But let's move on to the scone. This was the third (yes, third) scone of the day (after Fell Foot and Wray Castle) and it was still only 2pm. We decided to go crazy and have some lunch as well, so what with sausage rolls and baked potatoes thrown in to the mix it was all turning into a highly unusual scone mission. 

The scone itself was a lot smaller than the Fell Foot and Wray Castle ones, which wasn't necessarily a bad thing - if most people drop in to Sticklebarn for hearty meals to get them up the fells, then a scone-as-dessert might be appropriate. And it was definitely fresher than the one we'd just had at Wray. It just wasn't quite up to the standards of the legendary scone we'd had at Fell Foot.

Sticklebarn National Trust scone

Sticklebarn was my second National Trust pub, as I had been to The George Inn in Southwark in my previous life as a London pub expert*. If you'd like to see the list of all NT hostelries, you can find it here.

*I wasn't a certified or qualified London pub expert. I just went to a lot of London pubs.

Sticklebarn: 5 out of 5
Scone: 4 out of 5
Ticking second National Trust pub off the list: 5 out of 5

Other National Trust properties we've visited in the Lake District: Acorn Bank, Allan Bank, Fell FootHill Top, Sizergh CastleWordsworth House, Wray Castle

Wray Castle

If I went to IKEA tomorrow and bought a flat-packed fortress, it would probably look just like Wray Castle. Or it would do if I got someone else to build it for me, as my efforts at flat-pack unfortunately tend to look like Dennis the Menace's tree house until they just fall apart completely.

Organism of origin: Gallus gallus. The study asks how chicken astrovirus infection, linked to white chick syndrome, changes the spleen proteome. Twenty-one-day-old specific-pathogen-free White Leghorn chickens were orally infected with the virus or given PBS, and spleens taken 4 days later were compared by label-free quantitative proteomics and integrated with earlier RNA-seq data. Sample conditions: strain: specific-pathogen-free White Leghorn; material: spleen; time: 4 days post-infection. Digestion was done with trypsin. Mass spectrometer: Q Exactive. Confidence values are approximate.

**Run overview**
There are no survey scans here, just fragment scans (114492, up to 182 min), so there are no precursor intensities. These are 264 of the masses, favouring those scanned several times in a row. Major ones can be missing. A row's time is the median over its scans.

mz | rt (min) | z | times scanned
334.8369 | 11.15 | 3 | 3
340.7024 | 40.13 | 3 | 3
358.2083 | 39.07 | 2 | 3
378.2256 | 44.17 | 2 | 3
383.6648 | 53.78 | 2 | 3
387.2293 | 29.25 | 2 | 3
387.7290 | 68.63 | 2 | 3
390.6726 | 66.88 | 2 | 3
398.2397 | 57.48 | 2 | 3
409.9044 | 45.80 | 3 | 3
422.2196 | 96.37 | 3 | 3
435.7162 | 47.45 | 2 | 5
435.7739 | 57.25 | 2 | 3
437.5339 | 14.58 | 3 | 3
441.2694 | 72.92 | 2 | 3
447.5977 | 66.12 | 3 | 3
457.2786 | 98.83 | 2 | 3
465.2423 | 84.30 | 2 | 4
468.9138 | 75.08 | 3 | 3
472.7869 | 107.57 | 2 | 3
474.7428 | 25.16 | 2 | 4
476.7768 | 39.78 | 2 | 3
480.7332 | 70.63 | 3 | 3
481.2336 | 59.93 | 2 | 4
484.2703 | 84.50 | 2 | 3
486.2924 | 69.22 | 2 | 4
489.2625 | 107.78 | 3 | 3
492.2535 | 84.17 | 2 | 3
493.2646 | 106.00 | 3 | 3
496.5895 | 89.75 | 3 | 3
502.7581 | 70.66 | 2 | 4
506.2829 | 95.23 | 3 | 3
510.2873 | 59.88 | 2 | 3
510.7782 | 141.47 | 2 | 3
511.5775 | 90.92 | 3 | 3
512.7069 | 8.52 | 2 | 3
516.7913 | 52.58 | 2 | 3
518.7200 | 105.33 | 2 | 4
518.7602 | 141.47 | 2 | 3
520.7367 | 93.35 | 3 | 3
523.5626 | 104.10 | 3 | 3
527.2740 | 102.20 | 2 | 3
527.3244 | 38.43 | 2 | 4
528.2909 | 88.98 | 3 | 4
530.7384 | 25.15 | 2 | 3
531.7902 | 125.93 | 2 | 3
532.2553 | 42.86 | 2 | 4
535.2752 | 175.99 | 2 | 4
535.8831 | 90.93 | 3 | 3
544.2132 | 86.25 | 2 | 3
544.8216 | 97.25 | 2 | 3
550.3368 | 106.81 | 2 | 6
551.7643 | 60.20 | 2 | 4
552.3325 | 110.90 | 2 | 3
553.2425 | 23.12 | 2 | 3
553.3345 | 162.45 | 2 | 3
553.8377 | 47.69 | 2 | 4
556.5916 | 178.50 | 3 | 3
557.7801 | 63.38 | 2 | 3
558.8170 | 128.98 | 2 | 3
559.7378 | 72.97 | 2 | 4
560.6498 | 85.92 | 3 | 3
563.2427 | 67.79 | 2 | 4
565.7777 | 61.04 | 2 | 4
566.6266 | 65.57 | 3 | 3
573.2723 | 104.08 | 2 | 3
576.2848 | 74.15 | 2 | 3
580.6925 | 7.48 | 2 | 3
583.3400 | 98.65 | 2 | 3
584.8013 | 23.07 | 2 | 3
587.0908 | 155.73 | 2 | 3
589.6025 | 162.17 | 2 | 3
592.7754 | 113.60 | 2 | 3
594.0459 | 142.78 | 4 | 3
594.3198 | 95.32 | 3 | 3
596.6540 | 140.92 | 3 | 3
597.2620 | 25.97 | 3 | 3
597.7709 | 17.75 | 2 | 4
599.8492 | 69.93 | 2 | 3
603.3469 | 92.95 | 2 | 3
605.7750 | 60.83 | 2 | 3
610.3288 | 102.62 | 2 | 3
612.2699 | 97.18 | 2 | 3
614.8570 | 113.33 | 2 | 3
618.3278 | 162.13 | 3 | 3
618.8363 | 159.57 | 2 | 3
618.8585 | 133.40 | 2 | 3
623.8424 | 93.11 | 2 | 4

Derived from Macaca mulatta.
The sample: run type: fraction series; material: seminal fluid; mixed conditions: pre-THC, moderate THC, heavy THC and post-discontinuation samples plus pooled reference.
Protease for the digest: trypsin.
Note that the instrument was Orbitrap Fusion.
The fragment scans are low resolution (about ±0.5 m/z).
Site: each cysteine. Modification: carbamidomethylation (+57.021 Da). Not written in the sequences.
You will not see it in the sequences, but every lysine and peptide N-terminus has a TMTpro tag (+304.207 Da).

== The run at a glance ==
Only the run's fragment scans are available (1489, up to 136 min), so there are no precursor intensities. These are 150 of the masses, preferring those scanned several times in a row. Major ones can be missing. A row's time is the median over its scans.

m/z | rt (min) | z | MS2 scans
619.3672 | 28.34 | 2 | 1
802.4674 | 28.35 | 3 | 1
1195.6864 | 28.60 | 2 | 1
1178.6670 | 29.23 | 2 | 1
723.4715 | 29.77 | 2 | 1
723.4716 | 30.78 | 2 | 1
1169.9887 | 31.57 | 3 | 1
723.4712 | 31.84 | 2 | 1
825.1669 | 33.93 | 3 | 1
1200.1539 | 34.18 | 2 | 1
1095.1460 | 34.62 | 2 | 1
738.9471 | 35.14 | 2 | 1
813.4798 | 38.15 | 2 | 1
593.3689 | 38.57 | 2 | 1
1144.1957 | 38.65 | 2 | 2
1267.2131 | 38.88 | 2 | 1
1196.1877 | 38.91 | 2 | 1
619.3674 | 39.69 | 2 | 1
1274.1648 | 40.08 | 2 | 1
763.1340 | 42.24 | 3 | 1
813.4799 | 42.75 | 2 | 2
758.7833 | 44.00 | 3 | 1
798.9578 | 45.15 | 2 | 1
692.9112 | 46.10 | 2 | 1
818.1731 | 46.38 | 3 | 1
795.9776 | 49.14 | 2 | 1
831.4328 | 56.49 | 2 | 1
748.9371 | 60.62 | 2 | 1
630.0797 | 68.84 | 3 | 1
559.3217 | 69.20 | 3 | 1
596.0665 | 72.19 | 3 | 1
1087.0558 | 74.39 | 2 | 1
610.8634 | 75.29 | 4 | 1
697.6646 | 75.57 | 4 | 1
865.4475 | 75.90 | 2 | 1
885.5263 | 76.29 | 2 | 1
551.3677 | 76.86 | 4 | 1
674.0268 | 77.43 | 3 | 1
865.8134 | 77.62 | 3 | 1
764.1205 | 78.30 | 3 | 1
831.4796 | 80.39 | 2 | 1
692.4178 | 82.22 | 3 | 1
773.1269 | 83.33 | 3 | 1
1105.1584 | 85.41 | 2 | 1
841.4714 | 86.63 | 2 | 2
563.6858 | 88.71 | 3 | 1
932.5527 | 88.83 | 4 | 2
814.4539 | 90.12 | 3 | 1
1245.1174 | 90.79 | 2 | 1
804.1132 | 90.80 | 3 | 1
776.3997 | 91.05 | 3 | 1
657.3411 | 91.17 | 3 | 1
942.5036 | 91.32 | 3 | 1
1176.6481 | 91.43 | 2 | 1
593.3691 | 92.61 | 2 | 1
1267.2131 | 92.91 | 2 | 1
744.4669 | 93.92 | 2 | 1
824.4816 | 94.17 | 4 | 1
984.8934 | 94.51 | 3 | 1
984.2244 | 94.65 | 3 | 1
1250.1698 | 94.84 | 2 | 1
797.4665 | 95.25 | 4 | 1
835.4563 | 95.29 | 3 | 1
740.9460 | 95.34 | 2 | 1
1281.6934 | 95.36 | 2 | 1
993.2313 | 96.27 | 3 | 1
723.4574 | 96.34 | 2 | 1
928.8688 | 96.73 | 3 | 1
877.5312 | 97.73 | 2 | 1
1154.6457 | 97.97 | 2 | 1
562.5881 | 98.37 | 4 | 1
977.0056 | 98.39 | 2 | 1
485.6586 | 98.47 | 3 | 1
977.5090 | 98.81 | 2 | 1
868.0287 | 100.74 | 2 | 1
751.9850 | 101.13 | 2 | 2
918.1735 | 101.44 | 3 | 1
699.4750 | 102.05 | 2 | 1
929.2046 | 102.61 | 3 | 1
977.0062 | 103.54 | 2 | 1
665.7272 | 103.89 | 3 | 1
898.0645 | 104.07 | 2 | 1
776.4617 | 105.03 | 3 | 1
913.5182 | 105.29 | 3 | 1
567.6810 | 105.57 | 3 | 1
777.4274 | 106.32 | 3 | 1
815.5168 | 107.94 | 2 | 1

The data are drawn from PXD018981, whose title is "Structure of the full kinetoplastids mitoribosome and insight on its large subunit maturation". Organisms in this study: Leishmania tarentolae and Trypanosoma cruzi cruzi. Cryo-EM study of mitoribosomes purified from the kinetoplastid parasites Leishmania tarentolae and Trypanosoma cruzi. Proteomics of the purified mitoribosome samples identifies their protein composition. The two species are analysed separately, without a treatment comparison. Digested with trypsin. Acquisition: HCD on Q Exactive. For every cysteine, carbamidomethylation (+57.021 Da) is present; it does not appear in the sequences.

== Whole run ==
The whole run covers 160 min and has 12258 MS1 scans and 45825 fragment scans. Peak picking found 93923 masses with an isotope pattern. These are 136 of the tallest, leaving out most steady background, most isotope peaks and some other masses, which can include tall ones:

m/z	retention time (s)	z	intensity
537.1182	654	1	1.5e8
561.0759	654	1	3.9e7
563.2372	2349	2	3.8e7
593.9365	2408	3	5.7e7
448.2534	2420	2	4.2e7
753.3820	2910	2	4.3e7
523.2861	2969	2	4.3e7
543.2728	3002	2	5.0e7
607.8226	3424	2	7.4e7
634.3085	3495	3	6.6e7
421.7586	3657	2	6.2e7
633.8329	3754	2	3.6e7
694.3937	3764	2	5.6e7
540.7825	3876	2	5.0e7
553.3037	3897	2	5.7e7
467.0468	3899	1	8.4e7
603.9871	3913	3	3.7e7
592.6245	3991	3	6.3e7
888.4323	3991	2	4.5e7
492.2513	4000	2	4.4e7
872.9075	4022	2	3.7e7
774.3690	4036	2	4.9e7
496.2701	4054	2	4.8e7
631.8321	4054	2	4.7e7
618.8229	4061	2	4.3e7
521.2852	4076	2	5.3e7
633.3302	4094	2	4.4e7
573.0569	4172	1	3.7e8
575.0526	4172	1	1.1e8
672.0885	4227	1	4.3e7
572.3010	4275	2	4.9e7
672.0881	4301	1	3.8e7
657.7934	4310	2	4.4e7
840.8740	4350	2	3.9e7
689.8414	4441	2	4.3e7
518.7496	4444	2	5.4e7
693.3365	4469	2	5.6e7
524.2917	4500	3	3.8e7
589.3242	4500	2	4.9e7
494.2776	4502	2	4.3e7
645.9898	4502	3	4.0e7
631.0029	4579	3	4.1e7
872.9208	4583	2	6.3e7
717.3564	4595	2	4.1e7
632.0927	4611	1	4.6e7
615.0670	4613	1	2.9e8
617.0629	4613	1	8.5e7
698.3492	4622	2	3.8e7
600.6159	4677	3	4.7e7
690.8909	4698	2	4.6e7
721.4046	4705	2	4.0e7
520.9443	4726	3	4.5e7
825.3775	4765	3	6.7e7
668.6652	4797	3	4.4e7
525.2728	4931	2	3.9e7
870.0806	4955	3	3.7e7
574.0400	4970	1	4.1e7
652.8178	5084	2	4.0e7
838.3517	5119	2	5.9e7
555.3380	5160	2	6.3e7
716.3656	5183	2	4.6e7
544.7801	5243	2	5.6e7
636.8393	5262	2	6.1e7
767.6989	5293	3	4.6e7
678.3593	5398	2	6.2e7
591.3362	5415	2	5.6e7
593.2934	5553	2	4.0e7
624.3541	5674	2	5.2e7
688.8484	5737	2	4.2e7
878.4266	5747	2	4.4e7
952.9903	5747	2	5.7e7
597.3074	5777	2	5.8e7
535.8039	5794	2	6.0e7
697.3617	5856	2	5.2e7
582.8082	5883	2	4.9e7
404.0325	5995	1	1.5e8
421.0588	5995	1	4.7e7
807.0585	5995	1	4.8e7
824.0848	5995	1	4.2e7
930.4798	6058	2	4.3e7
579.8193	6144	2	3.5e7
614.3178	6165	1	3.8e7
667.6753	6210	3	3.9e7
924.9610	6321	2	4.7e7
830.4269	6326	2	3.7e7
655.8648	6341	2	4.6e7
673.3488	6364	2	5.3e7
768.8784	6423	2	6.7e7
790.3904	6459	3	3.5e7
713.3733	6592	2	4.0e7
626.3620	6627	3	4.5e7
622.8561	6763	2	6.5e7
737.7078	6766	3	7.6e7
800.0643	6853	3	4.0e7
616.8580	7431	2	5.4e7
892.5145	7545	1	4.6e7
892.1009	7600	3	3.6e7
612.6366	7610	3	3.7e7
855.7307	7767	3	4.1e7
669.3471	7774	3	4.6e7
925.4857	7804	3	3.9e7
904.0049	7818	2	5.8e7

Wray Castle

Anyway. Wray is not an ancient castle. It was built in 1840 as a Gothic Revival place, so the turrets and arrow slits were never actually used for firing projectiles at Roundheads or invaders during a siege. It's also a very squat building when you see it up close, but the exterior is very impressive nonetheless.

It's very different inside. I mean this with the greatest of affection, but it reminded me of a cross between a town hall and the set of Why Don't You?, that iconic 80s TV show that was presented entirely by kids making Rice Krispie cakes and marauding around the place like a televisual Lord of the Flies.
Wray Castle Interior
Someone messaged me to say it reminded her of Byker Grove
rather than Why Don't You. She's right.
But before we get further into that, here's a bit of history for you:
  • Wray Castle was built in 1840 for James and Margaret Dawson from Liverpool - he was a retired surgeon and she came from a wealthy background.